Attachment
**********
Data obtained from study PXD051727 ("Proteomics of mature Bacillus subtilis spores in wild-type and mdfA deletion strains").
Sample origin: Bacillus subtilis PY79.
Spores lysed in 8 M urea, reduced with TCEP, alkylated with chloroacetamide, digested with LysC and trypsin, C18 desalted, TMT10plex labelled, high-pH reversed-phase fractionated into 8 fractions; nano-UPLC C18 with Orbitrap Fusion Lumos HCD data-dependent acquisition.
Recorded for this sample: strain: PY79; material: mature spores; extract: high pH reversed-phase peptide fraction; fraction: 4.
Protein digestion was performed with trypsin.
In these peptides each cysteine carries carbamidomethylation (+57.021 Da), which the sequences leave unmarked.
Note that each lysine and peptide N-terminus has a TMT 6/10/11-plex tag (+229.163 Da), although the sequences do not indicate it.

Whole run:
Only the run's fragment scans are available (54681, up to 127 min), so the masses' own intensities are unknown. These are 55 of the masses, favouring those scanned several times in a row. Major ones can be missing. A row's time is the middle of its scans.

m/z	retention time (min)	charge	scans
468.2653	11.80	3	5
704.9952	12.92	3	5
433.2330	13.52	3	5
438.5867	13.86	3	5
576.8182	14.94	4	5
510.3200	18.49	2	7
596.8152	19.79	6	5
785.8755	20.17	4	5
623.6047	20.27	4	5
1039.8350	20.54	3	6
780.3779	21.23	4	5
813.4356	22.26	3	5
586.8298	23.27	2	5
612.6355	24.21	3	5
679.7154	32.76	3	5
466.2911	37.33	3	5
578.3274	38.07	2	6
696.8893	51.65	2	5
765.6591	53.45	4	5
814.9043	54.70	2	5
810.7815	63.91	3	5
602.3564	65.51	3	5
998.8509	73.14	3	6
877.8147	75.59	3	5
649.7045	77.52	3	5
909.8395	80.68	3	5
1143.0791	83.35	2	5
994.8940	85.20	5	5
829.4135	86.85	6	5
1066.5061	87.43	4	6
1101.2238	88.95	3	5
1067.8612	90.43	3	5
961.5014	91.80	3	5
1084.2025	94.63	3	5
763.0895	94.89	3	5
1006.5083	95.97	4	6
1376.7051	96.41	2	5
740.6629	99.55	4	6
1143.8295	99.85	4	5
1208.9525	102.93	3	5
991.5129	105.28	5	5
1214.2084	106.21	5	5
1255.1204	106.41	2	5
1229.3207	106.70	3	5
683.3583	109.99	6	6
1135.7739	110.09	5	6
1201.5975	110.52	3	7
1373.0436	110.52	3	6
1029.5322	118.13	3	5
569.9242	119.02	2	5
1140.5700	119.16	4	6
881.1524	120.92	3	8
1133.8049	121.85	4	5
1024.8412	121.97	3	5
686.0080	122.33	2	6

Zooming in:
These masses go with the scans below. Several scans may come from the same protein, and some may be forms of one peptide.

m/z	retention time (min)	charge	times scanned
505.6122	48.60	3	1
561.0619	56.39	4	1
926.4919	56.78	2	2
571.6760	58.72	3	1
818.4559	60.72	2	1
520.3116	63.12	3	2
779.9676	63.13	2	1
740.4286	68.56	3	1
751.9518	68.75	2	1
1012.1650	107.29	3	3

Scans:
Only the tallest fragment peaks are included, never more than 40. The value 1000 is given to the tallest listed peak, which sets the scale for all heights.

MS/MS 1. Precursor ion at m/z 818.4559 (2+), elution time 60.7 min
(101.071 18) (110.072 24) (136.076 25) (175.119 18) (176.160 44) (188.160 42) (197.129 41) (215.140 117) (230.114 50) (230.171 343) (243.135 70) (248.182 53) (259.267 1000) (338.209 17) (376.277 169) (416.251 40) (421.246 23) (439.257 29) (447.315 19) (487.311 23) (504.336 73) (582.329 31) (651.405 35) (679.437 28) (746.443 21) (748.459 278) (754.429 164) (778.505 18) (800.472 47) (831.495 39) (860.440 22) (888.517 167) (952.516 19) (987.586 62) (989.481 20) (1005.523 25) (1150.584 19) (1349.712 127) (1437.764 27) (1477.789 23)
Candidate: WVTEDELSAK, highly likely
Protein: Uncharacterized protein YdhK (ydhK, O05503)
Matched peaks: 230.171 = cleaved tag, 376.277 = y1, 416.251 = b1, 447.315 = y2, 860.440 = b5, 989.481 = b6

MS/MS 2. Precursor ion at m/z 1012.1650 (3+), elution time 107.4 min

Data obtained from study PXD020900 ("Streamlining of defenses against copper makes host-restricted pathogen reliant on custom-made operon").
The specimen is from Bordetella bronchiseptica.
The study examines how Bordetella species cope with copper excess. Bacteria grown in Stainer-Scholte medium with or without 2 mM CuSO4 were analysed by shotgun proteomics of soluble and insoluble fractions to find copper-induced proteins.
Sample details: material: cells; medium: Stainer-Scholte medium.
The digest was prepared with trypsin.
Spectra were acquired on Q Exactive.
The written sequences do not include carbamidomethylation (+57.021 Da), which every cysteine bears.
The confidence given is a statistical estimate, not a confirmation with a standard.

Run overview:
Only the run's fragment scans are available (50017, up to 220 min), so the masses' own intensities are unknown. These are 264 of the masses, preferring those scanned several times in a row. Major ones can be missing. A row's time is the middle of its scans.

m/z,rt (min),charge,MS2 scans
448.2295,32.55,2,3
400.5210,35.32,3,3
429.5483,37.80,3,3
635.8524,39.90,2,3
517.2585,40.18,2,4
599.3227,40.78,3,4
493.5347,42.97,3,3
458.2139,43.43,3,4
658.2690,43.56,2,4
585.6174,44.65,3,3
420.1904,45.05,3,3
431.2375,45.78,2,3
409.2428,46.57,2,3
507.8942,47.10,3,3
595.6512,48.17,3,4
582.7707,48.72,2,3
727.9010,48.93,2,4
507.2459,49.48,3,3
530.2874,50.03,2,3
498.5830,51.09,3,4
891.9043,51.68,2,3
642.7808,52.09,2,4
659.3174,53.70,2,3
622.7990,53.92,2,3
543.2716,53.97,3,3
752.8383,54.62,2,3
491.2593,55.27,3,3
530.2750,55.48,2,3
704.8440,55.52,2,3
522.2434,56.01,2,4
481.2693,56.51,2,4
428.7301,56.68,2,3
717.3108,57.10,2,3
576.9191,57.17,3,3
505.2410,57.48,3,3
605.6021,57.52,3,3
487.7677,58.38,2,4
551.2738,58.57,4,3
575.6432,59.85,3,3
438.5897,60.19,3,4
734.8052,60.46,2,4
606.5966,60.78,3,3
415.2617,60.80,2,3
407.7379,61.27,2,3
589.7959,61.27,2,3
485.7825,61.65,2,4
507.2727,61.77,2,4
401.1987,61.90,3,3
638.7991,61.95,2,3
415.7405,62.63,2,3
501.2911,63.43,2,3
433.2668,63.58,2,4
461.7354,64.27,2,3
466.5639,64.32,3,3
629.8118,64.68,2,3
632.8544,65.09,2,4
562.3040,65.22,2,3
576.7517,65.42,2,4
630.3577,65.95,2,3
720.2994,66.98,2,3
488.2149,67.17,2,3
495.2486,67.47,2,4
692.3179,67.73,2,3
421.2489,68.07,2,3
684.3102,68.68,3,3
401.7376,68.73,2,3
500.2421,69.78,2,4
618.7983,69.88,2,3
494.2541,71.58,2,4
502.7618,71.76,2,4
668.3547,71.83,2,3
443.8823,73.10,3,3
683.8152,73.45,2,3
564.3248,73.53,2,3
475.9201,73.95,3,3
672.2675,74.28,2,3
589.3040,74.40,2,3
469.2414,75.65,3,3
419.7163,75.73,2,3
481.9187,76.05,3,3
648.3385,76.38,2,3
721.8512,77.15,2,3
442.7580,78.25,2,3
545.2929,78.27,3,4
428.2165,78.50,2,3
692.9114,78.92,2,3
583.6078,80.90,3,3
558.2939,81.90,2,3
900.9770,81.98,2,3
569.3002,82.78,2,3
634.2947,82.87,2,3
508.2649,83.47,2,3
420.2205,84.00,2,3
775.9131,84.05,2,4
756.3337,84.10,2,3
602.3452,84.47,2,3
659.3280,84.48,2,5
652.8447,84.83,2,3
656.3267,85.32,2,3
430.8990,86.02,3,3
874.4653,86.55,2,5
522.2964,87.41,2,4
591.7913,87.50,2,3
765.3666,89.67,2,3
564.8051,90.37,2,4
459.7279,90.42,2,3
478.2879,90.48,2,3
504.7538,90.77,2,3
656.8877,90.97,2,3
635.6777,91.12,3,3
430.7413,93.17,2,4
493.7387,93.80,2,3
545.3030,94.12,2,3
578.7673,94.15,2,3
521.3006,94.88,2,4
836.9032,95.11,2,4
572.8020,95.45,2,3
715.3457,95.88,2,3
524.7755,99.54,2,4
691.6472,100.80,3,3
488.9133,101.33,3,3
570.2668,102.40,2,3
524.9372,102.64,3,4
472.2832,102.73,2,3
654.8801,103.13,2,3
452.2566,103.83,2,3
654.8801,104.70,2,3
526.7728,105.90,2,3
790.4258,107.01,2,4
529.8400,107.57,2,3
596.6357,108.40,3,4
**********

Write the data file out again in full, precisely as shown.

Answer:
Data obtained from study PXD051727 ("Proteomics of mature Bacillus subtilis spores in wild-type and mdfA deletion strains").
Sample origin: Bacillus subtilis PY79.
Spores lysed in 8 M urea, reduced with TCEP, alkylated with chloroacetamide, digested with LysC and trypsin, C18 desalted, TMT10plex labelled, high-pH reversed-phase fractionated into 8 fractions; nano-UPLC C18 with Orbitrap Fusion Lumos HCD data-dependent acquisition.
Recorded for this sample: strain: PY79; material: mature spores; extract: high pH reversed-phase peptide fraction; fraction: 4.
Protein digestion was performed with trypsin.
In these peptides each cysteine carries carbamidomethylation (+57.021 Da), which the sequences leave unmarked.
Note that each lysine and peptide N-terminus has a TMT 6/10/11-plex tag (+229.163 Da), although the sequences do not indicate it.

Whole run:
Only the run's fragment scans are available (54681, up to 127 min), so the masses' own intensities are unknown. These are 55 of the masses, favouring those scanned several times in a row. Major ones can be missing. A row's time is the middle of its scans.

m/z	retention time (min)	charge	scans
468.2653	11.80	3	5
704.9952	12.92	3	5
433.2330	13.52	3	5
438.5867	13.86	3	5
576.8182	14.94	4	5
510.3200	18.49	2	7
596.8152	19.79	6	5
785.8755	20.17	4	5
623.6047	20.27	4	5
1039.8350	20.54	3	6
780.3779	21.23	4	5
813.4356	22.26	3	5
586.8298	23.27	2	5
612.6355	24.21	3	5
679.7154	32.76	3	5
466.2911	37.33	3	5
578.3274	38.07	2	6
696.8893	51.65	2	5
765.6591	53.45	4	5
814.9043	54.70	2	5
810.7815	63.91	3	5
602.3564	65.51	3	5
998.8509	73.14	3	6
877.8147	75.59	3	5
649.7045	77.52	3	5
909.8395	80.68	3	5
1143.0791	83.35	2	5
994.8940	85.20	5	5
829.4135	86.85	6	5
1066.5061	87.43	4	6
1101.2238	88.95	3	5
1067.8612	90.43	3	5
961.5014	91.80	3	5
1084.2025	94.63	3	5
763.0895	94.89	3	5
1006.5083	95.97	4	6
1376.7051	96.41	2	5
740.6629	99.55	4	6
1143.8295	99.85	4	5
1208.9525	102.93	3	5
991.5129	105.28	5	5
1214.2084	106.21	5	5
1255.1204	106.41	2	5
1229.3207	106.70	3	5
683.3583	109.99	6	6
1135.7739	110.09	5	6
1201.5975	110.52	3	7
1373.0436	110.52	3	6
1029.5322	118.13	3	5
569.9242	119.02	2	5
1140.5700	119.16	4	6
881.1524	120.92	3	8
1133.8049	121.85	4	5
1024.8412	121.97	3	5
686.0080	122.33	2	6

Zooming in:
These masses go with the scans below. Several scans may come from the same protein, and some may be forms of one peptide.

m/z	retention time (min)	charge	times scanned
505.6122	48.60	3	1
561.0619	56.39	4	1
926.4919	56.78	2	2
571.6760	58.72	3	1
818.4559	60.72	2	1
520.3116	63.12	3	2
779.9676	63.13	2	1
740.4286	68.56	3	1
751.9518	68.75	2	1
1012.1650	107.29	3	3

Scans:
Only the tallest fragment peaks are included, never more than 40. The value 1000 is given to the tallest listed peak, which sets the scale for all heights.

MS/MS 1. Precursor ion at m/z 818.4559 (2+), elution time 60.7 min
(101.071 18) (110.072 24) (136.076 25) (175.119 18) (176.160 44) (188.160 42) (197.129 41) (215.140 117) (230.114 50) (230.171 343) (243.135 70) (248.182 53) (259.267 1000) (338.209 17) (376.277 169) (416.251 40) (421.246 23) (439.257 29) (447.315 19) (487.311 23) (504.336 73) (582.329 31) (651.405 35) (679.437 28) (746.443 21) (748.459 278) (754.429 164) (778.505 18) (800.472 47) (831.495 39) (860.440 22) (888.517 167) (952.516 19) (987.586 62) (989.481 20) (1005.523 25) (1150.584 19) (1349.712 127) (1437.764 27) (1477.789 23)
Candidate: WVTEDELSAK, highly likely
Protein: Uncharacterized protein YdhK (ydhK, O05503)
Matched peaks: 230.171 = cleaved tag, 376.277 = y1, 416.251 = b1, 447.315 = y2, 860.440 = b5, 989.481 = b6

MS/MS 2. Precursor ion at m/z 1012.1650 (3+), elution time 107.4 min

Data obtained from study PXD020900 ("Streamlining of defenses against copper makes host-restricted pathogen reliant on custom-made operon").
The specimen is from Bordetella bronchiseptica.
The study examines how Bordetella species cope with copper excess. Bacteria grown in Stainer-Scholte medium with or without 2 mM CuSO4 were analysed by shotgun proteomics of soluble and insoluble fractions to find copper-induced proteins.
Sample details: material: cells; medium: Stainer-Scholte medium.
The digest was prepared with trypsin.
Spectra were acquired on Q Exactive.
The written sequences do not include carbamidomethylation (+57.021 Da), which every cysteine bears.
The confidence given is a statistical estimate, not a confirmation with a standard.

Run overview:
Only the run's fragment scans are available (50017, up to 220 min), so the masses' own intensities are unknown. These are 264 of the masses, preferring those scanned several times in a row. Major ones can be missing. A row's time is the middle of its scans.

m/z,rt (min),charge,MS2 scans
448.2295,32.55,2,3
400.5210,35.32,3,3
429.5483,37.80,3,3
635.8524,39.90,2,3
517.2585,40.18,2,4
599.3227,40.78,3,4
493.5347,42.97,3,3
458.2139,43.43,3,4
658.2690,43.56,2,4
585.6174,44.65,3,3
420.1904,45.05,3,3
431.2375,45.78,2,3
409.2428,46.57,2,3
507.8942,47.10,3,3
595.6512,48.17,3,4
582.7707,48.72,2,3
727.9010,48.93,2,4
507.2459,49.48,3,3
530.2874,50.03,2,3
498.5830,51.09,3,4
891.9043,51.68,2,3
642.7808,52.09,2,4
659.3174,53.70,2,3
622.7990,53.92,2,3
543.2716,53.97,3,3
752.8383,54.62,2,3
491.2593,55.27,3,3
530.2750,55.48,2,3
704.8440,55.52,2,3
522.2434,56.01,2,4
481.2693,56.51,2,4
428.7301,56.68,2,3
717.3108,57.10,2,3
576.9191,57.17,3,3
505.2410,57.48,3,3
605.6021,57.52,3,3
487.7677,58.38,2,4
551.2738,58.57,4,3
575.6432,59.85,3,3
438.5897,60.19,3,4
734.8052,60.46,2,4
606.5966,60.78,3,3
415.2617,60.80,2,3
407.7379,61.27,2,3
589.7959,61.27,2,3
485.7825,61.65,2,4
507.2727,61.77,2,4
401.1987,61.90,3,3
638.7991,61.95,2,3
415.7405,62.63,2,3
501.2911,63.43,2,3
433.2668,63.58,2,4
461.7354,64.27,2,3
466.5639,64.32,3,3
629.8118,64.68,2,3
632.8544,65.09,2,4
562.3040,65.22,2,3
576.7517,65.42,2,4
630.3577,65.95,2,3
720.2994,66.98,2,3
488.2149,67.17,2,3
495.2486,67.47,2,4
692.3179,67.73,2,3
421.2489,68.07,2,3
684.3102,68.68,3,3
401.7376,68.73,2,3
500.2421,69.78,2,4
618.7983,69.88,2,3
494.2541,71.58,2,4
502.7618,71.76,2,4
668.3547,71.83,2,3
443.8823,73.10,3,3
683.8152,73.45,2,3
564.3248,73.53,2,3
475.9201,73.95,3,3
672.2675,74.28,2,3
589.3040,74.40,2,3
469.2414,75.65,3,3
419.7163,75.73,2,3
481.9187,76.05,3,3
648.3385,76.38,2,3
721.8512,77.15,2,3
442.7580,78.25,2,3
545.2929,78.27,3,4
428.2165,78.50,2,3
692.9114,78.92,2,3
583.6078,80.90,3,3
558.2939,81.90,2,3
900.9770,81.98,2,3
569.3002,82.78,2,3
634.2947,82.87,2,3
508.2649,83.47,2,3
420.2205,84.00,2,3
775.9131,84.05,2,4
756.3337,84.10,2,3
602.3452,84.47,2,3
659.3280,84.48,2,5
652.8447,84.83,2,3
656.3267,85.32,2,3
430.8990,86.02,3,3
874.4653,86.55,2,5
522.2964,87.41,2,4
591.7913,87.50,2,3
765.3666,89.67,2,3
564.8051,90.37,2,4
459.7279,90.42,2,3
478.2879,90.48,2,3
504.7538,90.77,2,3
656.8877,90.97,2,3
635.6777,91.12,3,3
430.7413,93.17,2,4
493.7387,93.80,2,3
545.3030,94.12,2,3
578.7673,94.15,2,3
521.3006,94.88,2,4
836.9032,95.11,2,4
572.8020,95.45,2,3
715.3457,95.88,2,3
524.7755,99.54,2,4
691.6472,100.80,3,3
488.9133,101.33,3,3
570.2668,102.40,2,3
524.9372,102.64,3,4
472.2832,102.73,2,3
654.8801,103.13,2,3
452.2566,103.83,2,3
654.8801,104.70,2,3
526.7728,105.90,2,3
790.4258,107.01,2,4
529.8400,107.57,2,3
596.6357,108.40,3,4